Frasz steers project for more semi-quiet zones

By on August 7, 2009

County obtains state funds for wayside horn installations
by Martha Quetsch
KANE COUNTY—Kane County Board member Drew Frasz is thrilled about the progress of his proposed wayside horn installation at railroad crossings between Campton Hills and Maple Park.

He recently learned from state Sen. Chris Lauzen that the state’s 2010 budget allocated $250,000 for a county project to install wayside horns at the two easternmost crossings, at LaFox Road and Brundige Road.

“We’re really excited about it. It’s one of those rare projects that actually gets funding. So the hard part is done,” Frasz said Tuesday.

Since Frasz took office last year, the concern he has heard most from his constituents is about the noise from train whistles, particularly from people in Mill Creek subdivision, near the LaFox and Brundige crossings.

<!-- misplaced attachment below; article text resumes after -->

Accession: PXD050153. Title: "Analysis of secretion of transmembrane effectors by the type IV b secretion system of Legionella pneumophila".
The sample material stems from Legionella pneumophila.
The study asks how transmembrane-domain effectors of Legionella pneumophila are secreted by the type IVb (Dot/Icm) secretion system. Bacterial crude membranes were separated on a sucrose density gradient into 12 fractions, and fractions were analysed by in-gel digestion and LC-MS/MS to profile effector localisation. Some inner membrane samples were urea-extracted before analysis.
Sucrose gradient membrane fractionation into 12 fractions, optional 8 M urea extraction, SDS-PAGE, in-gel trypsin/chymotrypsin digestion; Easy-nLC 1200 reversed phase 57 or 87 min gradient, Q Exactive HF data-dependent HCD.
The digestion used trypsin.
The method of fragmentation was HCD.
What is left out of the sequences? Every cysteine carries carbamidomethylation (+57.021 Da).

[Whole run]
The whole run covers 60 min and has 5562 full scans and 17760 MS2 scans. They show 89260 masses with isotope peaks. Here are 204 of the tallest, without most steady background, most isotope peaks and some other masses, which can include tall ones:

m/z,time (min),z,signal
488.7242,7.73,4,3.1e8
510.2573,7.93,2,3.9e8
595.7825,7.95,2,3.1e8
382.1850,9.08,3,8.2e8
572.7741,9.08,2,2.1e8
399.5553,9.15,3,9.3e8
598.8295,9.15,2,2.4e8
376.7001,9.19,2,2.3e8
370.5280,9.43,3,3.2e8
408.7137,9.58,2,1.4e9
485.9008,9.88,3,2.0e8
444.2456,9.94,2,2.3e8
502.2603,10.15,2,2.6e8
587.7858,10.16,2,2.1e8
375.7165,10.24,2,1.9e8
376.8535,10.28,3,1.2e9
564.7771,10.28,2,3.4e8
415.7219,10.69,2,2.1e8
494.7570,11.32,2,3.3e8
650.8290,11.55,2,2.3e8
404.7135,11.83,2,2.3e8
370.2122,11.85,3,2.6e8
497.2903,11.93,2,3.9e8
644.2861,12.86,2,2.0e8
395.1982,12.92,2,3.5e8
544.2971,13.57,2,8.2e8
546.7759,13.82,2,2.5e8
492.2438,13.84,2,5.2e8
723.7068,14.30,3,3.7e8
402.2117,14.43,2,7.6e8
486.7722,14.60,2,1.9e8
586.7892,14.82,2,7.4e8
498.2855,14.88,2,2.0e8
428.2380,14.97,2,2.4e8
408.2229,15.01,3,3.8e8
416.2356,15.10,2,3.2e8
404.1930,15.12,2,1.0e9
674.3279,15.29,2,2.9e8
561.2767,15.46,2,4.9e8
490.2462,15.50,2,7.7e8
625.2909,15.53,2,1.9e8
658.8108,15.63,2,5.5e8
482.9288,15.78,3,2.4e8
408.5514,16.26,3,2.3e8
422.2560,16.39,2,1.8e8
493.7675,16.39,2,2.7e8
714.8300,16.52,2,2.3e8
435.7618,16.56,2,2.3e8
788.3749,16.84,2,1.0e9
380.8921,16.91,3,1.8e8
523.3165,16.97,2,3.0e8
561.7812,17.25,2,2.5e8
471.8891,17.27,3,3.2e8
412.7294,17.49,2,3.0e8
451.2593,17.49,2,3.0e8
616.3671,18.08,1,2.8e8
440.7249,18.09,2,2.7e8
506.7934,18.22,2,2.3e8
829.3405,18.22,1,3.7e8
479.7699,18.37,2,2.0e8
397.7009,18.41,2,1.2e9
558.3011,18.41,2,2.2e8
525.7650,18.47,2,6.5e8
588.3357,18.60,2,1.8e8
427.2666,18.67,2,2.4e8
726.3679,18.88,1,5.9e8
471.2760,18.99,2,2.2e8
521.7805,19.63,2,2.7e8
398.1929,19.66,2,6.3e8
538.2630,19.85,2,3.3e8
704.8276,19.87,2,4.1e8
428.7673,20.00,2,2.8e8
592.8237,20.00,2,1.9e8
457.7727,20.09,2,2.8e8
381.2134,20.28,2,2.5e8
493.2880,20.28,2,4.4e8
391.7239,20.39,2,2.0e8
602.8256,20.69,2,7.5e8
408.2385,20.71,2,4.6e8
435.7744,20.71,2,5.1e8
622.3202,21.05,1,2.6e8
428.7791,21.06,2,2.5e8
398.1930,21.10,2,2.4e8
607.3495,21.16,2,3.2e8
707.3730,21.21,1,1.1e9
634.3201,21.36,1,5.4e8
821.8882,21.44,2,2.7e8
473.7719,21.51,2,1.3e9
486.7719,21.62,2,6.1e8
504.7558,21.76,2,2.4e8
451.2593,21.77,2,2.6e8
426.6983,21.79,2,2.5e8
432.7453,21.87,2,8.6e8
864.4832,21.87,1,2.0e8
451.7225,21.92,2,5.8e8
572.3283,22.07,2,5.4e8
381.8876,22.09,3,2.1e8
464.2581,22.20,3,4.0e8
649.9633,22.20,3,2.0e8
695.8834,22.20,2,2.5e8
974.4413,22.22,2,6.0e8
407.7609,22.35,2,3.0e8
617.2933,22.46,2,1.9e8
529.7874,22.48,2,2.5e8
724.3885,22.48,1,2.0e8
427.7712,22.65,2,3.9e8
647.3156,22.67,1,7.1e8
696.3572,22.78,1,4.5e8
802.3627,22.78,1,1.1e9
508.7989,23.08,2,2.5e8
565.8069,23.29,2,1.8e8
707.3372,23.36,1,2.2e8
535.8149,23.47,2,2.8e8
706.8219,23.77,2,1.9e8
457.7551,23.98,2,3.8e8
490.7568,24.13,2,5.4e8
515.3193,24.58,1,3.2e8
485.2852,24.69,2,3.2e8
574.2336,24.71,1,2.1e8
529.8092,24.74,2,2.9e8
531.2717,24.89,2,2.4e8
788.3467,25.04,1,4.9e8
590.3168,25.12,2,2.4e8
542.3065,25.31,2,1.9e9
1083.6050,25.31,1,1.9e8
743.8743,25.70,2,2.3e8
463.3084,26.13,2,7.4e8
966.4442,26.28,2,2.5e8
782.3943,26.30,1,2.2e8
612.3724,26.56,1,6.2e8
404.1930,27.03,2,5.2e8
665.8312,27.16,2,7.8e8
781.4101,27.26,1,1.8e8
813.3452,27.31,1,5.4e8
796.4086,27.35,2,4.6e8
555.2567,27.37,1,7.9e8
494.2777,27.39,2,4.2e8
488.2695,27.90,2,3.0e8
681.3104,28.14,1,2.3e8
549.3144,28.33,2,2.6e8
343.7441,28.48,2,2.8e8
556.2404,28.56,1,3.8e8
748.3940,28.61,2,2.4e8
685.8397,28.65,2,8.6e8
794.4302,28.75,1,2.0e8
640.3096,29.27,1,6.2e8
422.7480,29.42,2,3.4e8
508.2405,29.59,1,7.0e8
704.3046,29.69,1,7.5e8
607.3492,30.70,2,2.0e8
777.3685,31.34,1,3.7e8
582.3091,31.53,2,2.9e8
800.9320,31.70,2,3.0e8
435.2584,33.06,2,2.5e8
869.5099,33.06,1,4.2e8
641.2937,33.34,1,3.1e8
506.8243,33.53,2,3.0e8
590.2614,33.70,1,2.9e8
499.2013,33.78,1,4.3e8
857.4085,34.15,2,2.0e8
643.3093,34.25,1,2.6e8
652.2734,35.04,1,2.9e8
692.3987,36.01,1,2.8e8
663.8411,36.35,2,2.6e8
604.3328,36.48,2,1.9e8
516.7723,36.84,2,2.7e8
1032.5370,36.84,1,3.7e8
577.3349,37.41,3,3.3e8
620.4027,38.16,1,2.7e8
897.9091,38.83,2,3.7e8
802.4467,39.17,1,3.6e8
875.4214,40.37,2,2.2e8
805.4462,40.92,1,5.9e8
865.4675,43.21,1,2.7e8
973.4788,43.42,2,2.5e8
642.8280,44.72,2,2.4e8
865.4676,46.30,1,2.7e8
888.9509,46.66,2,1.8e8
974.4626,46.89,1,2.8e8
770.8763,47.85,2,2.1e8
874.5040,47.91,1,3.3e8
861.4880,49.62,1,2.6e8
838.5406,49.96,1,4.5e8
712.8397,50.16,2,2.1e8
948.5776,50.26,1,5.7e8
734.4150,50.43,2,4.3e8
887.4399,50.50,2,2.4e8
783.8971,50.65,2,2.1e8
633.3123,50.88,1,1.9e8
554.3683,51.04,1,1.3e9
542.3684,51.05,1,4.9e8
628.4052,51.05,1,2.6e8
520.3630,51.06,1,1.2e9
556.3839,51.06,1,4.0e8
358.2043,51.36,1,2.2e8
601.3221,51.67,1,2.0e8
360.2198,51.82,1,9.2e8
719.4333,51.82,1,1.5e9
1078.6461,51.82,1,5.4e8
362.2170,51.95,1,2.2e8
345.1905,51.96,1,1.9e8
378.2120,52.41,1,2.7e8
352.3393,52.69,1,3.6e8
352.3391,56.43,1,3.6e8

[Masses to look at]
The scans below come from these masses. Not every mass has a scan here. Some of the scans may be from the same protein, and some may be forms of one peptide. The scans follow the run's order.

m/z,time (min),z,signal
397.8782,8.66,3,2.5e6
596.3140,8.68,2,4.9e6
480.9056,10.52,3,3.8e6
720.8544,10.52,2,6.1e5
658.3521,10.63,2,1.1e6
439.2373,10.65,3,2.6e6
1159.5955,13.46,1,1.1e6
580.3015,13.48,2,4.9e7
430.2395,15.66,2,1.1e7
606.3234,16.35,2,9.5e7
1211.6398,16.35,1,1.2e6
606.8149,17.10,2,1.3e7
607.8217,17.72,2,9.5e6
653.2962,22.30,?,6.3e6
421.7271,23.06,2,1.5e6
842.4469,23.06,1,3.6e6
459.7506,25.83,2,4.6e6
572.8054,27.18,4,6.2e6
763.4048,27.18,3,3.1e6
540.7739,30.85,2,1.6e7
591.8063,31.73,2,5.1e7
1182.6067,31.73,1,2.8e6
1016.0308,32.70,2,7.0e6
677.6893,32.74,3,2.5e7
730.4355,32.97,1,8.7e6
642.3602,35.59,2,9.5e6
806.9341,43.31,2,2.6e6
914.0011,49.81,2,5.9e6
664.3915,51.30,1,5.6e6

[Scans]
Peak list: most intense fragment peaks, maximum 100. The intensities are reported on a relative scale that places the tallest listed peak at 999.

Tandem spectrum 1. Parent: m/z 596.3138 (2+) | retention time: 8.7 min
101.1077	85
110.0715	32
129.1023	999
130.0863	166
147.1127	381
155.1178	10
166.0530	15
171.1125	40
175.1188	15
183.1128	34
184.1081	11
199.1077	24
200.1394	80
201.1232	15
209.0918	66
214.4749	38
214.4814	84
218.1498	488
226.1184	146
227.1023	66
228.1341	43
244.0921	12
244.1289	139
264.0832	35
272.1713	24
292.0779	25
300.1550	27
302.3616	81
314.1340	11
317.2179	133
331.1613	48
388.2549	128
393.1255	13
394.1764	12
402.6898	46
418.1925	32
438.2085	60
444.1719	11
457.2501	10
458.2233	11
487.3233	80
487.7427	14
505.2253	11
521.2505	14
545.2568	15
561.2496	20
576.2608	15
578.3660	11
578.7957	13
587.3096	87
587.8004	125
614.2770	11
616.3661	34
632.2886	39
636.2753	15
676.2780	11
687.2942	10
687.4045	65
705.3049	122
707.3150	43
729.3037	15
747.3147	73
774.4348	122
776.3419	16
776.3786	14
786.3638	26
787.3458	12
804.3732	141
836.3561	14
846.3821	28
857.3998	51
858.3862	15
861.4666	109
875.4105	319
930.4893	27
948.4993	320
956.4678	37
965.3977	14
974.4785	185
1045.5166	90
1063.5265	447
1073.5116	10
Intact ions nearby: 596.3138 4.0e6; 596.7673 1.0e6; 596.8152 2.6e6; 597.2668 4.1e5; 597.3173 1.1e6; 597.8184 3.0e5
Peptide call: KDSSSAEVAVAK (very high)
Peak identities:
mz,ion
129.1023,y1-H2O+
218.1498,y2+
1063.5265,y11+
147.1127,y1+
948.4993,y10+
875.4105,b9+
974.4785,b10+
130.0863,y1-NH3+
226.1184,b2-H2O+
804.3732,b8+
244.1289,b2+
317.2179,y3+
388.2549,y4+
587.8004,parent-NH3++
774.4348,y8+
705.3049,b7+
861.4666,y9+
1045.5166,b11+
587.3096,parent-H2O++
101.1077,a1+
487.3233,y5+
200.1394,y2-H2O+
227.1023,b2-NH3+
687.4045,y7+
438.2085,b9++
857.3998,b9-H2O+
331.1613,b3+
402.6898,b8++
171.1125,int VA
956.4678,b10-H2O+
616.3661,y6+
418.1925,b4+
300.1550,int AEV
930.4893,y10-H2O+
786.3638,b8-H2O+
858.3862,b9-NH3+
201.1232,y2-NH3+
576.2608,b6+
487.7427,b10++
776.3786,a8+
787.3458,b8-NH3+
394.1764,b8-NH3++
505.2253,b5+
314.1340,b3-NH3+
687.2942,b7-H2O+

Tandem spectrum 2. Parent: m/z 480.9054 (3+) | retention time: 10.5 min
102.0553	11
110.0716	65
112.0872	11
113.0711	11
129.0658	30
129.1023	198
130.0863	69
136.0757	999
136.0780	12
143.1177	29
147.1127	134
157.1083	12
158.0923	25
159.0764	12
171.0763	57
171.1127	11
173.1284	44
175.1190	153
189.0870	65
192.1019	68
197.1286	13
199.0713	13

By installing wayside horns at railroad crossings, communities including DeKalb and Elburn met federal safety requirements for stopping train whistles from blaring there under most circumstances.

Frasz’ proposal is to place wayside horns at several more crossings to the west, possibly as far as Pritchard Road near Maple Park. He hopes to obtain additional state funding from future state budgets for this long-range goal.

“It will make a big impact on the quality of life in Mill Creek and to the west, as we go forward,” Frasz said.

Frasz said he will work with officials from the Kane County Transportation Committee and Department of Transportation to set up a fund in which to place the state money for the wayside horns project.

No engineering planning has been done yet for the project; that is the next step, Frasz said.

“We didn’t want to start the process until we secured funds,” Frasz said.

KDOT employees could provide the engineering work for the project, to keep costs down, Frasz said.

Lauzen credited Frasz’ initiative for securing the state funding. To support his quest for the funding, Frasz compiled a detailed, long-range prospectus for wayside horn installation in western Kane County.

“It really was his overall plan … he did a great job,” Lauzen said.

Frasz estimated that wayside horns and project engineering for each crossing will cost up to $125,000. If the cost is lower, the county could install the wayside horns at a third crossing in the first phase of the project, at Howard Road, Frasz said. Blackberry Township contributed $10,000 toward the project, as it did for the Elburn wayside horns.